Another example is his irrational position on immigration. In the meet the press interview, Russtert points out that Paul actually used to support open borders. Why has Paul changed his mind? He says “We’re in worse shape now because we subsidize immigration. We give food stamps, Social Security, free medical care, free education and amnesty.” This is very interesting, because when he wrote about immigration in his creepily titled essay “The Immigration Question” he took a more cultural position on immigration, saying the US was being Balkanized by “widespread illegal immigration” and is “filled with millions of people who don’t speak English or participate fully in American life.”

I’ve been over before why most anti-immigration rhetoric is bullshit. What interests me is that Paul seems to have abandoned the more cultural critique of immigration (which appeals more to the racist right) and taken up a more economic argument. Here he can assure people he’s not racist, that he’s just looking after practical concerns, while still courting his racist supporters. Both the cultural and economic argument are utter bullshit, and Paul knows better, he’s just pandering to a certain vote.

Also, I was sad to see Paul backtracking from his quote about Huckabee. When Paul said “when fascism comes to this country, it will be wrapped in the flag, carrying a cross” I thought it might be evidence that Paul wasn’t as theocratic and nationalist as his essays had suggested. His distancing himself from his own statement makes me think that he personally isn’t, but he is still courting the Christian nationalist vote all the same.

An open letter to Dr. Ron Paul

The following is an open letter that I have just sent to Dr. Ron Paul. I have added hyperlinks throughout for reference.

Dear Dr. Ron Paul,

My name is Klint Finley, and I’m a blogger and freelance writer. I’ve been following your campaign for some time now, and commend you on many issues such as: your unequivocal call to end the war on drugs; your condemnation of the death penalty; your call to repeal acts such as the National Security Act of 1947 and the Patriot act; and your condemnation of the Western Hemisphere Institute for Security Cooperation. I believe you are the only presidential candidate from either major party to specifically address the National Security Act of 1947 and the Western Hemisphere Institute for Security Cooperation.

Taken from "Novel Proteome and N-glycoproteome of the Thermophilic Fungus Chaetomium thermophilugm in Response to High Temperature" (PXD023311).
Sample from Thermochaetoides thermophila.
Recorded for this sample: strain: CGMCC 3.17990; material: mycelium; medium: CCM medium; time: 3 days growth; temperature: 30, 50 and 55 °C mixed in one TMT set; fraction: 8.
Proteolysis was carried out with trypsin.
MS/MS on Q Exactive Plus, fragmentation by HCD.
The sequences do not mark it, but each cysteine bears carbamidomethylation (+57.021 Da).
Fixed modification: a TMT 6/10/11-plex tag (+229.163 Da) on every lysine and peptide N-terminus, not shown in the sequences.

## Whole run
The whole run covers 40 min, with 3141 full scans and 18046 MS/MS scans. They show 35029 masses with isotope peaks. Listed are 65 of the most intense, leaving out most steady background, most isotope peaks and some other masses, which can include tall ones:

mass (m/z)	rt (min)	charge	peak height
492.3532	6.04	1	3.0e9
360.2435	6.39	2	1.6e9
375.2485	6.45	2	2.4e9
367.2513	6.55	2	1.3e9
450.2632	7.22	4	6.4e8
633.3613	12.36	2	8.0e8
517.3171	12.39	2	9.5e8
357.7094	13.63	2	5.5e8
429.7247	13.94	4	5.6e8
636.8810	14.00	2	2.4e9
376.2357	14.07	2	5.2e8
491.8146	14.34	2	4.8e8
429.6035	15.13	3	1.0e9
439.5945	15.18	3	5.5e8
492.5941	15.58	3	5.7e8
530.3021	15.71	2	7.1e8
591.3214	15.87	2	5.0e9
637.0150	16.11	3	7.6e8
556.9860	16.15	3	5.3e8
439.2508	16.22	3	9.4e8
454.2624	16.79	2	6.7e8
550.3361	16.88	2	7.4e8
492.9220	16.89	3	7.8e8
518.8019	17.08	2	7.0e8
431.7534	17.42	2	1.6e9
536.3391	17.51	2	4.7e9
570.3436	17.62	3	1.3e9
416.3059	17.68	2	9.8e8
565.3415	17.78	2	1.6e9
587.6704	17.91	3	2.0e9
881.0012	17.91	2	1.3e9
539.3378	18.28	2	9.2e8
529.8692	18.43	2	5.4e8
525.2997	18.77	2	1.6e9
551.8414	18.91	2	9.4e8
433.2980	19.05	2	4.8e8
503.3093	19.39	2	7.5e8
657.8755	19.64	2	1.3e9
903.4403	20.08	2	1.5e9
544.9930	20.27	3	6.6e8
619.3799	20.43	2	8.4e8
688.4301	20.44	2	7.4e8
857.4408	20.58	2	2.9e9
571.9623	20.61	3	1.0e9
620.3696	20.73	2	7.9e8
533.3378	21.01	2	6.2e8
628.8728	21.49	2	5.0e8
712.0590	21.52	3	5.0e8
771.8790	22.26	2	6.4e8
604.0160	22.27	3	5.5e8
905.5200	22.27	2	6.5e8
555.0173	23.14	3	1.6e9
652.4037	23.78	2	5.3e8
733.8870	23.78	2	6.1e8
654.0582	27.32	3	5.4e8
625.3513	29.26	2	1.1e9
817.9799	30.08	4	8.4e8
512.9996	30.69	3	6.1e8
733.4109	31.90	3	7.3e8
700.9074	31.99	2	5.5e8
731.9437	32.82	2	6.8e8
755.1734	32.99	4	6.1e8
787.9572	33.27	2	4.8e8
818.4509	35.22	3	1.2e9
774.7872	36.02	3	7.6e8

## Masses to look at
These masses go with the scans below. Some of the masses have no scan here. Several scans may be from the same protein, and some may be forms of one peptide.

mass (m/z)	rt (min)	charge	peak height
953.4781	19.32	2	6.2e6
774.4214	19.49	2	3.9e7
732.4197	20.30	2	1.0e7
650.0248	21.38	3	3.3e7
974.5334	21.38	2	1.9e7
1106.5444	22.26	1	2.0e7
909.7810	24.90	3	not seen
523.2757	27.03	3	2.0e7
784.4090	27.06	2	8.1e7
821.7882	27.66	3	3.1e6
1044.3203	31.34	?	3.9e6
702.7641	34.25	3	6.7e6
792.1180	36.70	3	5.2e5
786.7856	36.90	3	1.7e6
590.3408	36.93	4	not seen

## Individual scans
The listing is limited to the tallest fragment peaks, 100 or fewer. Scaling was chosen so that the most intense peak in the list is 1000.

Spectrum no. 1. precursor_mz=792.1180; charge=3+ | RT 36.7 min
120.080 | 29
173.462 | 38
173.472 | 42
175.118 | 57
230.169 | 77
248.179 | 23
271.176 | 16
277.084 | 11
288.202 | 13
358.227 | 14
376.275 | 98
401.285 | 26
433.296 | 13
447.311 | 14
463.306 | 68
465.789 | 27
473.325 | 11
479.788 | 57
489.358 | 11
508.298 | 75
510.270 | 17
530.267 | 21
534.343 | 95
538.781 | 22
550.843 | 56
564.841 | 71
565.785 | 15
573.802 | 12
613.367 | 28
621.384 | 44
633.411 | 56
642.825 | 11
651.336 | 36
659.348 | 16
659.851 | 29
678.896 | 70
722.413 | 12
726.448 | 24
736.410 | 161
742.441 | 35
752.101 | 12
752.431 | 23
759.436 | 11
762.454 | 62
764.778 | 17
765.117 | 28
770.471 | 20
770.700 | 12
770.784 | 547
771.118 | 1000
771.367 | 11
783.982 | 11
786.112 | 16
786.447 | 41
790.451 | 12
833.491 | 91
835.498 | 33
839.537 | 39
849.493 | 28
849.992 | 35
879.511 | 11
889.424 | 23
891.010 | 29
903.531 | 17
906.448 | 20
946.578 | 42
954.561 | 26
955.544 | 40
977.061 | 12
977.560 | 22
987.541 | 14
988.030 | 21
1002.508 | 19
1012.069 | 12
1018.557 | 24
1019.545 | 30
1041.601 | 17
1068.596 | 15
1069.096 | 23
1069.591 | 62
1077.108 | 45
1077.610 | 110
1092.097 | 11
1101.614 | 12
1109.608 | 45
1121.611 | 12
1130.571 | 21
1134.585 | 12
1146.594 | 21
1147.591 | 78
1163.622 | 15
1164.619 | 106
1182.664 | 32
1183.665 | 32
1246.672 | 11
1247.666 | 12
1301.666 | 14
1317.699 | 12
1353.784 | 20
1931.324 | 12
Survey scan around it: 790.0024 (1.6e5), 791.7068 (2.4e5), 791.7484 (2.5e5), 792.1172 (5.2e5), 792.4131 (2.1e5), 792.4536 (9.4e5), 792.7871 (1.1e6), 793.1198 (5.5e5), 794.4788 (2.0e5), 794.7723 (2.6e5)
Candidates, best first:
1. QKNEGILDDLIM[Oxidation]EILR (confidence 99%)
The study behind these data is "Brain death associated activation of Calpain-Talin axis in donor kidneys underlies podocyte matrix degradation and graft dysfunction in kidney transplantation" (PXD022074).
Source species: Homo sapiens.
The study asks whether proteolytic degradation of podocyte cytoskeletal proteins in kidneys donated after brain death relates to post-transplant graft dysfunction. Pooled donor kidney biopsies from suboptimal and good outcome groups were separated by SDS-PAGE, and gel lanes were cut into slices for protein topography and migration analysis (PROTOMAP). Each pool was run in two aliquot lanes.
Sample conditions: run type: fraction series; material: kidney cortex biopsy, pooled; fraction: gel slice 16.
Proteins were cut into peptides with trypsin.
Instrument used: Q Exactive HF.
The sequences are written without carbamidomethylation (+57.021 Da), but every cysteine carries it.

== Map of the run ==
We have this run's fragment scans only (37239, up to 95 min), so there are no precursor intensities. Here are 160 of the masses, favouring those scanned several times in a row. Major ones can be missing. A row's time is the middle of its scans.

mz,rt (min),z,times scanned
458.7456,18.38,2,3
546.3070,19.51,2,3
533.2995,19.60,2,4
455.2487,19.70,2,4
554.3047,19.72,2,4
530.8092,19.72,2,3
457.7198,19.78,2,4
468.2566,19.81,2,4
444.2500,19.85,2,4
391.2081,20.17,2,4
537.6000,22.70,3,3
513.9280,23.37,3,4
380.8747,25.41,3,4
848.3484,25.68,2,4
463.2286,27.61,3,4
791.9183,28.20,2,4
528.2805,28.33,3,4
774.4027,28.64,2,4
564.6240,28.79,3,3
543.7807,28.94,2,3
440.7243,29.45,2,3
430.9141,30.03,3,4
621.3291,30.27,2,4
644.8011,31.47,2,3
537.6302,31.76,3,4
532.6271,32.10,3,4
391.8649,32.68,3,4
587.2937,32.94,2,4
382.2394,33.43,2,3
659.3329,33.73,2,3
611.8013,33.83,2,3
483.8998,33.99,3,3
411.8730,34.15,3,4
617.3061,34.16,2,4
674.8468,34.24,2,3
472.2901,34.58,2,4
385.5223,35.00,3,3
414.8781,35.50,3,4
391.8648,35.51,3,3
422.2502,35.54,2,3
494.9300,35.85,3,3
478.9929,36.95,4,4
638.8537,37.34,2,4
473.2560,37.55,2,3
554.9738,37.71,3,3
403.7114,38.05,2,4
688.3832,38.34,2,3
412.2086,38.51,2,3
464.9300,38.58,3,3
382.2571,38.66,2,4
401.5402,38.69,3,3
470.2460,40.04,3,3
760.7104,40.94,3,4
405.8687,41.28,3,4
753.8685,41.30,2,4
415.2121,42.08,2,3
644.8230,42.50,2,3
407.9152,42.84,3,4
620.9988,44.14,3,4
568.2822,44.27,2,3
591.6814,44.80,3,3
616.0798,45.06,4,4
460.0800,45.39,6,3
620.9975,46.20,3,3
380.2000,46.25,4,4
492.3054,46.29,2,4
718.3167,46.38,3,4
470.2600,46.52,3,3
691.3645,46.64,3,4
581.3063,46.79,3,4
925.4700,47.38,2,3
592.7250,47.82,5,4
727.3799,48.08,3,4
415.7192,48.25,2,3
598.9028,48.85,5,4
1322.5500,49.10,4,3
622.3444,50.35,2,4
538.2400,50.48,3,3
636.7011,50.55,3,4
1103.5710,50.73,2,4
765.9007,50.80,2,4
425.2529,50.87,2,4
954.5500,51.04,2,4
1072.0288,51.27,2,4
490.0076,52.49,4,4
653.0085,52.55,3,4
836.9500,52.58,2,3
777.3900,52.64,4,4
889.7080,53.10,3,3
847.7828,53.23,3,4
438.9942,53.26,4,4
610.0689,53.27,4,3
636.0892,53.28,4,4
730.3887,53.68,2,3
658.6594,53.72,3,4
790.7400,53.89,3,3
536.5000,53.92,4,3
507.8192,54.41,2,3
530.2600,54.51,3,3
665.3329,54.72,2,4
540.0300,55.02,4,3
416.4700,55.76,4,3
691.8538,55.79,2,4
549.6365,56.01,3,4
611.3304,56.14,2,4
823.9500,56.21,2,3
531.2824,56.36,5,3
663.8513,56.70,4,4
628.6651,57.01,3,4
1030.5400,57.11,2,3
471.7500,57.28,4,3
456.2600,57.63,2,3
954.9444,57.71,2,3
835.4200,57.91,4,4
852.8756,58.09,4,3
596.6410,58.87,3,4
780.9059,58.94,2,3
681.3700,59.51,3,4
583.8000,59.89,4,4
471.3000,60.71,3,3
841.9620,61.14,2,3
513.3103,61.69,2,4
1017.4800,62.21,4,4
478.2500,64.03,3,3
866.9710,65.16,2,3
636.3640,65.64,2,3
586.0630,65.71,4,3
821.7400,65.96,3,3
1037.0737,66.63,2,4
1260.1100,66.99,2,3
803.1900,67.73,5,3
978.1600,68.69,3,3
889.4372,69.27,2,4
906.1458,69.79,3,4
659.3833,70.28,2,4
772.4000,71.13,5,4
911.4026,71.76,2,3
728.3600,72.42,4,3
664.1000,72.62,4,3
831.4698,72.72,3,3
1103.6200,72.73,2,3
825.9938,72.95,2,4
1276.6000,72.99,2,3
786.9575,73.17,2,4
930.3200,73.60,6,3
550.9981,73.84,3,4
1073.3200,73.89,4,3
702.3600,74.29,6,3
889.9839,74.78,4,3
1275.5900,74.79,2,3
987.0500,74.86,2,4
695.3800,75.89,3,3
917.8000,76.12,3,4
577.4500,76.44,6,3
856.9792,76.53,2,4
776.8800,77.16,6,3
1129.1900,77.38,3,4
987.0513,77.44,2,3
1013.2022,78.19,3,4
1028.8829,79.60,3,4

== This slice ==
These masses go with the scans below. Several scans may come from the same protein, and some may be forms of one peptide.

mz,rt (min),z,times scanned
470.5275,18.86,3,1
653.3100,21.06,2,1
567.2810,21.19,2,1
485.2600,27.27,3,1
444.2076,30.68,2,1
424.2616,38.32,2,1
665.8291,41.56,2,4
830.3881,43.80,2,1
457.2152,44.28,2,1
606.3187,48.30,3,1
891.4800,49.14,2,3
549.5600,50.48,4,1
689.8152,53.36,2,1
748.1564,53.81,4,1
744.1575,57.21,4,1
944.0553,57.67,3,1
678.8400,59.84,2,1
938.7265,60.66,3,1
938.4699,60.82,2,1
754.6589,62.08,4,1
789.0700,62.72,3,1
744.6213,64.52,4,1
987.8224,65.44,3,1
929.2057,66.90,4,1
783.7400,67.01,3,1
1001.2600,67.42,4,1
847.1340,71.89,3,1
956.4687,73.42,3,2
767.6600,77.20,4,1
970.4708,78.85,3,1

However, I can’t help but be disturbed by some of your statements and positions and have written various blog entries saying so. I’m writing because I believe I should offer you the chance to clarify some of these remarks. I apologize in advance that some of these questions are hostile, and in some cases read more like attacks than questions. Many of these issues are emotional to me, and frankly some of these positions look bad. I understand that you are probably too busy to respond to me yourself, and will be just as happy to receive a reply from someone on your staff.

1. You advocate the use of letters of marque and reprisal to deal with foreign terrorist threats, and in an interview with Hugh Hewitt say that “certain companies” could be hired to attack our enemies for us. Is Blackwater one of those companies? How would these companies be held accountable for their actions? If they are “deputized” as you said to Hewitt, does that many their actions on behalf of the United States reflect the United State?

2. In 1996 the Dallas Morning News and the Austin Chronicle exposed several racist remarks printed in your newsletter, the Ron Paul Survival Report. At the time, you defended the remarks saying they were based on “current events and statistical reports of the time.”

In 2001, in an interview in Texas Monthly, you backtracked saying “I could never say this in the campaign, but those words weren’t really written by me. It wasn’t my language at all. Other people help me with my newsletter as I travel around… They were never my words, but I had some moral responsibility for them . . . I actually really wanted to try to explain that it doesn’t come from me directly, but they campaign aides said that’s too confusing. ‘It appeared in your letter and your name was on that letter and therefore you have to live with it.”